Here’s the 6-handed preflop charts for each position in the game where you can open raise.
The exact opening ranges in the charts for each position are the following:
- Lojack (MP): 16.7%, 222 combos
- Hijack (HJ): 21.1%, 280 combos
- Cutoff (CO): 29.7%, 394 combos
- Button (BTN): 44.5%, 590 combos
- Small Blind (SB): 44.0%, 570 combos
The hand ranges are very similar to how the best 6-max poker AI called Pluribus likes to play preflop, except for the range of Small Blind, for which a raise-only strategy is recommended unless you’re a high-stakes crusher. Very good players can start implementing a mixed strategy with around 50/50 composition of open raises and limps, playing up to 62% of hands. The Big Blind position is missing from these charts on purpose, as we will cover defending your BB later in the guide.
As stated before, you should aim to play around 20% of all starting hands. But, that’s only on average. As you can see in the charts, the closer you’re to the button, the more hands you should open. With positional advantage, you will be able to open more hands compared to positions where you’re likely to play OOP for the rest of the hand. Besides that, you will be more successful in winning the blinds without a fight when there’s less players to act behind you.
When you’re facing a soft competition (which should be often if you table select well), you can deviate from the charts by widening your opening ranges a bit. Likewise, if your table has many strong players, you can tighten up a bit to avoid marginal spots against the good players. You also want to take into account the rake structure of the game. The higher the rake, the less hands you should open. For example in low stakes games you can drop out a few of the worst hands in charts that would otherwise be profitable opens, but due to rake they become slightly losing candidates to play.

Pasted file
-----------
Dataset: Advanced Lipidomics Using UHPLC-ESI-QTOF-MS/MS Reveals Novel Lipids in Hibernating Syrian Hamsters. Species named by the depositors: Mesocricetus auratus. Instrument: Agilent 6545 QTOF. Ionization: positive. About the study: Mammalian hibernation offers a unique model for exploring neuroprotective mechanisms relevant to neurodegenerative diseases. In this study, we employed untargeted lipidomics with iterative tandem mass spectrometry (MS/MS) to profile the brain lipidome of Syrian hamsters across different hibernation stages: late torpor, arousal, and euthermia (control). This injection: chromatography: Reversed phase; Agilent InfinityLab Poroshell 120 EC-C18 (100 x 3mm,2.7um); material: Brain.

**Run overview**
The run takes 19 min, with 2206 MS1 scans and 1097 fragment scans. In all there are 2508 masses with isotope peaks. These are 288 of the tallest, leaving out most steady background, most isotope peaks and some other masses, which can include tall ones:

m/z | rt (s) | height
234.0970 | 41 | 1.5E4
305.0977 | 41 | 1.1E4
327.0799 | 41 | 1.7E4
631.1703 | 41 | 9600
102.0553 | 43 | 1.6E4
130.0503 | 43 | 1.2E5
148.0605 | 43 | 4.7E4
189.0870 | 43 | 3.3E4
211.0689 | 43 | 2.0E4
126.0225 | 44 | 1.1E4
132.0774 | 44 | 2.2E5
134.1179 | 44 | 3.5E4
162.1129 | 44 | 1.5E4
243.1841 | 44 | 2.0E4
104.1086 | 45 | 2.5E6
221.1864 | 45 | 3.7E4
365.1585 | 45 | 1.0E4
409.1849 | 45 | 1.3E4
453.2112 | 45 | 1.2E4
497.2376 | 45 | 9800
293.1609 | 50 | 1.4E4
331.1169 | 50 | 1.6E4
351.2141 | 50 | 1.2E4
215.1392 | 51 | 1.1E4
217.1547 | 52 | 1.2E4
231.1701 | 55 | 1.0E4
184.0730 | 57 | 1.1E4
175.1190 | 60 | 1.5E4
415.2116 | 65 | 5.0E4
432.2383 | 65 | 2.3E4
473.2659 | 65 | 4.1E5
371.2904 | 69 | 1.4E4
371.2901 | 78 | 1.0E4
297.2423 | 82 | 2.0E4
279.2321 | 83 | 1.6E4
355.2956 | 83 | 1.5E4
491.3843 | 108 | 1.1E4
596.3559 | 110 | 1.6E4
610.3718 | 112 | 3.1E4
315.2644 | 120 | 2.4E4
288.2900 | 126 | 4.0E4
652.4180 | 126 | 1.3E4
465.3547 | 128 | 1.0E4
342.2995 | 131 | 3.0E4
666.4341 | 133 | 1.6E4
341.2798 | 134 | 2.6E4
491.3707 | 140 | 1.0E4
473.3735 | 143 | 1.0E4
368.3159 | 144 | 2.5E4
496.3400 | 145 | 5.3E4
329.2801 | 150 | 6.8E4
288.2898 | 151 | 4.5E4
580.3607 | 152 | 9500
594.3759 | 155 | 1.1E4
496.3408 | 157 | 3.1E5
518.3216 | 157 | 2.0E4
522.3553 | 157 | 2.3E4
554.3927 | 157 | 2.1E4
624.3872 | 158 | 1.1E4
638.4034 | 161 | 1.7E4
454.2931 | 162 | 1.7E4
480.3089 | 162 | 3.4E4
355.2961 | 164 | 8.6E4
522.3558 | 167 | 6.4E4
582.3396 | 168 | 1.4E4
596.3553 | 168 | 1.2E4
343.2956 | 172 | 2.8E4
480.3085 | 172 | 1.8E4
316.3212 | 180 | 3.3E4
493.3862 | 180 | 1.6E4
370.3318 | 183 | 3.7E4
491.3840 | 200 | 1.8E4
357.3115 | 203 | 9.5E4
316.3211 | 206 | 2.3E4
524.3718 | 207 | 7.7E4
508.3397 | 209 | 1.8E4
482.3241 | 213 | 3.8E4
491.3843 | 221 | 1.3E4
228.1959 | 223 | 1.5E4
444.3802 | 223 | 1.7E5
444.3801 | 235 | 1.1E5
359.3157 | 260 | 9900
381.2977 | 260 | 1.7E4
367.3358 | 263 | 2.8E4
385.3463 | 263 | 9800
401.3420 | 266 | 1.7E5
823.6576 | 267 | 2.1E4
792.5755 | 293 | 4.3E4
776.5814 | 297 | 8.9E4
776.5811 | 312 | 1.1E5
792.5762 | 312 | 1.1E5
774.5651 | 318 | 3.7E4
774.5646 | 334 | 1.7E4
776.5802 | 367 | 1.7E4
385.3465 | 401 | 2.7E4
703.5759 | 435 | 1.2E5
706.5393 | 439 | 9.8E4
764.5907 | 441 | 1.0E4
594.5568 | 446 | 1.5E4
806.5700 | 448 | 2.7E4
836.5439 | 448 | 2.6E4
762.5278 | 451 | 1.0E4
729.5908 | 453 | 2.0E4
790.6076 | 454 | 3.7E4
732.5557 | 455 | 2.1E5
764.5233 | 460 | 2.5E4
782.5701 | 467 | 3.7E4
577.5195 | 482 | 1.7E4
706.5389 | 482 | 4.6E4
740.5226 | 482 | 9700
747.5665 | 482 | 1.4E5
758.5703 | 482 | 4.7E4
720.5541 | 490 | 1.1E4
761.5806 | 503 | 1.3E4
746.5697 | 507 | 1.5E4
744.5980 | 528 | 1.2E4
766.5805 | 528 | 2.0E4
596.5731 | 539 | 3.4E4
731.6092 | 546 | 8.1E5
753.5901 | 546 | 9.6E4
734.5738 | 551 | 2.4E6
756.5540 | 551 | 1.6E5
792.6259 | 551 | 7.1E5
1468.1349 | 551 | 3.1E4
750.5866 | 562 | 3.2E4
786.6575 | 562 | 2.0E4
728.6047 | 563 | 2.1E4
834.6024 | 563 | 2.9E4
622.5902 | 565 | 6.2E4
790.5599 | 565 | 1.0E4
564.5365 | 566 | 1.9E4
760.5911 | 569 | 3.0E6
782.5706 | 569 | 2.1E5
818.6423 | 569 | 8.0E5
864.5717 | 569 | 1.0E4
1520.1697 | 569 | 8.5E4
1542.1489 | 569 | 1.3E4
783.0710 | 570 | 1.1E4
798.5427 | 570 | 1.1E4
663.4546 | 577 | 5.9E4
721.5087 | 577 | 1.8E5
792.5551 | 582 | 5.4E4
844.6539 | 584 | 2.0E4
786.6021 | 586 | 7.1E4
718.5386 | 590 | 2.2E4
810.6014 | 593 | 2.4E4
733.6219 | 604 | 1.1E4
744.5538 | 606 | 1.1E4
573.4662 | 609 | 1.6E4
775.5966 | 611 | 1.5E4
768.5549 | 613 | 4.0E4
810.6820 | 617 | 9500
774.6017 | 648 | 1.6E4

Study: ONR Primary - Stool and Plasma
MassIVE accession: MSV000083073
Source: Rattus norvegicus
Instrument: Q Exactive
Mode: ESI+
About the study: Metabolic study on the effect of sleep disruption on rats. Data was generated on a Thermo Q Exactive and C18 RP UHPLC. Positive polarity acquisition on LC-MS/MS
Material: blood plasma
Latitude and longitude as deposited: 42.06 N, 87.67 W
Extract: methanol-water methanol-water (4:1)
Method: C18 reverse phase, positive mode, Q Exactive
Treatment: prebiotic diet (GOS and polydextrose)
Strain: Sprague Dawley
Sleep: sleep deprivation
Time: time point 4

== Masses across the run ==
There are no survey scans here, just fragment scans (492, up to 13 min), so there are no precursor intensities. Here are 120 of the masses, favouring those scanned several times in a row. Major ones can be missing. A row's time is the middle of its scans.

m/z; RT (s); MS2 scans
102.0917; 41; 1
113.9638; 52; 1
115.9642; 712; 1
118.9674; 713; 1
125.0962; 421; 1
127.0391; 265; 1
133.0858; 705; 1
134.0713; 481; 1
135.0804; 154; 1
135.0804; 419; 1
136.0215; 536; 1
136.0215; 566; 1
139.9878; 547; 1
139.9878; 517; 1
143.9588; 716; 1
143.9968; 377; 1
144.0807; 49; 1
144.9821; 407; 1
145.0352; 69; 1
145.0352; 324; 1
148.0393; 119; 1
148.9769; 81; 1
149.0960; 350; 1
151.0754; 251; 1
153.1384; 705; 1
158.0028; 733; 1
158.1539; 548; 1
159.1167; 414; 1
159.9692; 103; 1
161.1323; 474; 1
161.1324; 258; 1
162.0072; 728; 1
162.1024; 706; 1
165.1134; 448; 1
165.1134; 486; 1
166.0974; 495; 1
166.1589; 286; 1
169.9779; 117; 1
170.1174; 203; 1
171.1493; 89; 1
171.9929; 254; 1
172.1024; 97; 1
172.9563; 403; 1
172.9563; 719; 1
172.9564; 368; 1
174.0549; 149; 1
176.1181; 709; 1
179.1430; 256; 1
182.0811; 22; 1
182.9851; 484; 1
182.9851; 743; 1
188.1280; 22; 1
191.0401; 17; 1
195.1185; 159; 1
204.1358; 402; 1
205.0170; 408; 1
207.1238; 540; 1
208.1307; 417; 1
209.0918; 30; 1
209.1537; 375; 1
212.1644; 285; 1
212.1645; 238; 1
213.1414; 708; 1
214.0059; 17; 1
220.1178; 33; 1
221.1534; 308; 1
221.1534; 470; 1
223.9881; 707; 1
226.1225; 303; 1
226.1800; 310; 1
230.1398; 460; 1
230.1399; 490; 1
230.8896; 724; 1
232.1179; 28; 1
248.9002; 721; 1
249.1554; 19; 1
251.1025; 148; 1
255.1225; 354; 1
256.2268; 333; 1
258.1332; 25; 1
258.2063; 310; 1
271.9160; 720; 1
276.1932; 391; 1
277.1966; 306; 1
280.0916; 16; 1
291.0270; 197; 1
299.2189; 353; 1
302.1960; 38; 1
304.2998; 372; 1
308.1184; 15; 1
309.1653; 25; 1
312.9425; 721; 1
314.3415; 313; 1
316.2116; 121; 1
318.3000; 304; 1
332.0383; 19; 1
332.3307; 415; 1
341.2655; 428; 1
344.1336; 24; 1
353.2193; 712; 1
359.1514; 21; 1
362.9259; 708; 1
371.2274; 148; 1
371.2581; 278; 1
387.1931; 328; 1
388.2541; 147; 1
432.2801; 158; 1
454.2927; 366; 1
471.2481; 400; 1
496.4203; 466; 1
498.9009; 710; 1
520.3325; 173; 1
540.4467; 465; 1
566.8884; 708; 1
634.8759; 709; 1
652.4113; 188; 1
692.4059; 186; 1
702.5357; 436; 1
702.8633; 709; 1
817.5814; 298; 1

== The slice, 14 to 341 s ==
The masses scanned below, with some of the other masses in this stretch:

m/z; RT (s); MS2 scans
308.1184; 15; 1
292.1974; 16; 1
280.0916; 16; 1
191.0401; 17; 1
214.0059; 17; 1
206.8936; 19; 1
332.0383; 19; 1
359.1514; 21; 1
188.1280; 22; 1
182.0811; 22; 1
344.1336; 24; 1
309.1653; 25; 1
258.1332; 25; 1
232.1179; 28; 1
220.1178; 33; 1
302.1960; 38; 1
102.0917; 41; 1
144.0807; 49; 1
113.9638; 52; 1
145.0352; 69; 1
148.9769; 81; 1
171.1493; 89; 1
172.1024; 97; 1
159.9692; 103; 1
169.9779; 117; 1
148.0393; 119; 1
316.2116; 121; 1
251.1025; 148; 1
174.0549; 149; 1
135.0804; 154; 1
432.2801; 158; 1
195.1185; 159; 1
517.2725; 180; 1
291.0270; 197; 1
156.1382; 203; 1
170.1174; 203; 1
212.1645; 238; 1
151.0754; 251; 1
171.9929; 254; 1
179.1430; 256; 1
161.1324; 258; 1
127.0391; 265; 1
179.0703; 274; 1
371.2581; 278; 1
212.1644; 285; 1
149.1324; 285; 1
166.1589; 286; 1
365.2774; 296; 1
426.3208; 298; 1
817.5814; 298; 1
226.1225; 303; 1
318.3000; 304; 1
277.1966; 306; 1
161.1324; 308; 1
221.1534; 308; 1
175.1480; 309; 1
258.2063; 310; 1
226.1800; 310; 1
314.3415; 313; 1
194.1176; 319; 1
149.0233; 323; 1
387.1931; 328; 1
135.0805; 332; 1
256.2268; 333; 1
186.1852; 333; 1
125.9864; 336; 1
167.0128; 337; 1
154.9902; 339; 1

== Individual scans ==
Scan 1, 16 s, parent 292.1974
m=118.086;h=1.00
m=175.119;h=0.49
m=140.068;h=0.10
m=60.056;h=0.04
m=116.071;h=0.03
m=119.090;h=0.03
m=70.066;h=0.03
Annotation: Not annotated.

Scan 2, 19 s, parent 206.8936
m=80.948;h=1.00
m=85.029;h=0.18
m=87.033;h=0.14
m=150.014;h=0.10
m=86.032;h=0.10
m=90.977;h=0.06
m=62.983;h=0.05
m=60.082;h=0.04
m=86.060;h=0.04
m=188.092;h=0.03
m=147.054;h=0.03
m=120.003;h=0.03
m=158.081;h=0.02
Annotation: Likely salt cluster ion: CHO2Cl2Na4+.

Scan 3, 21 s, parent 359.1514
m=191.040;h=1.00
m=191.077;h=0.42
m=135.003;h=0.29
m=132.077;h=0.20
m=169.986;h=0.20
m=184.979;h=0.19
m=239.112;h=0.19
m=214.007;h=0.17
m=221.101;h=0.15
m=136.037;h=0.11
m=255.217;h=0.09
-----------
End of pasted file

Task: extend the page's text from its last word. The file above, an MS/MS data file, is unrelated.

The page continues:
Let’s dive a bit further into play from Small Blind, since that position gives trouble even to many experienced players:
Playing from the SB preflop
When the action folds to you in the SB, there’re 1.5 blinds in the pot and you have to win only against one player to win this dead money. The reward here is quite good, and hence we should be willing to risk some chips to pick up the dead money. You should use our SB opening range from the charts as a baseline, but adjust as soon as you notice any of the following:
The player in the BB plays back aggressively by 3-betting a ton: You should tighten your opening range
The player in the BB plays too tight and folds to your steals: You should open raise even wider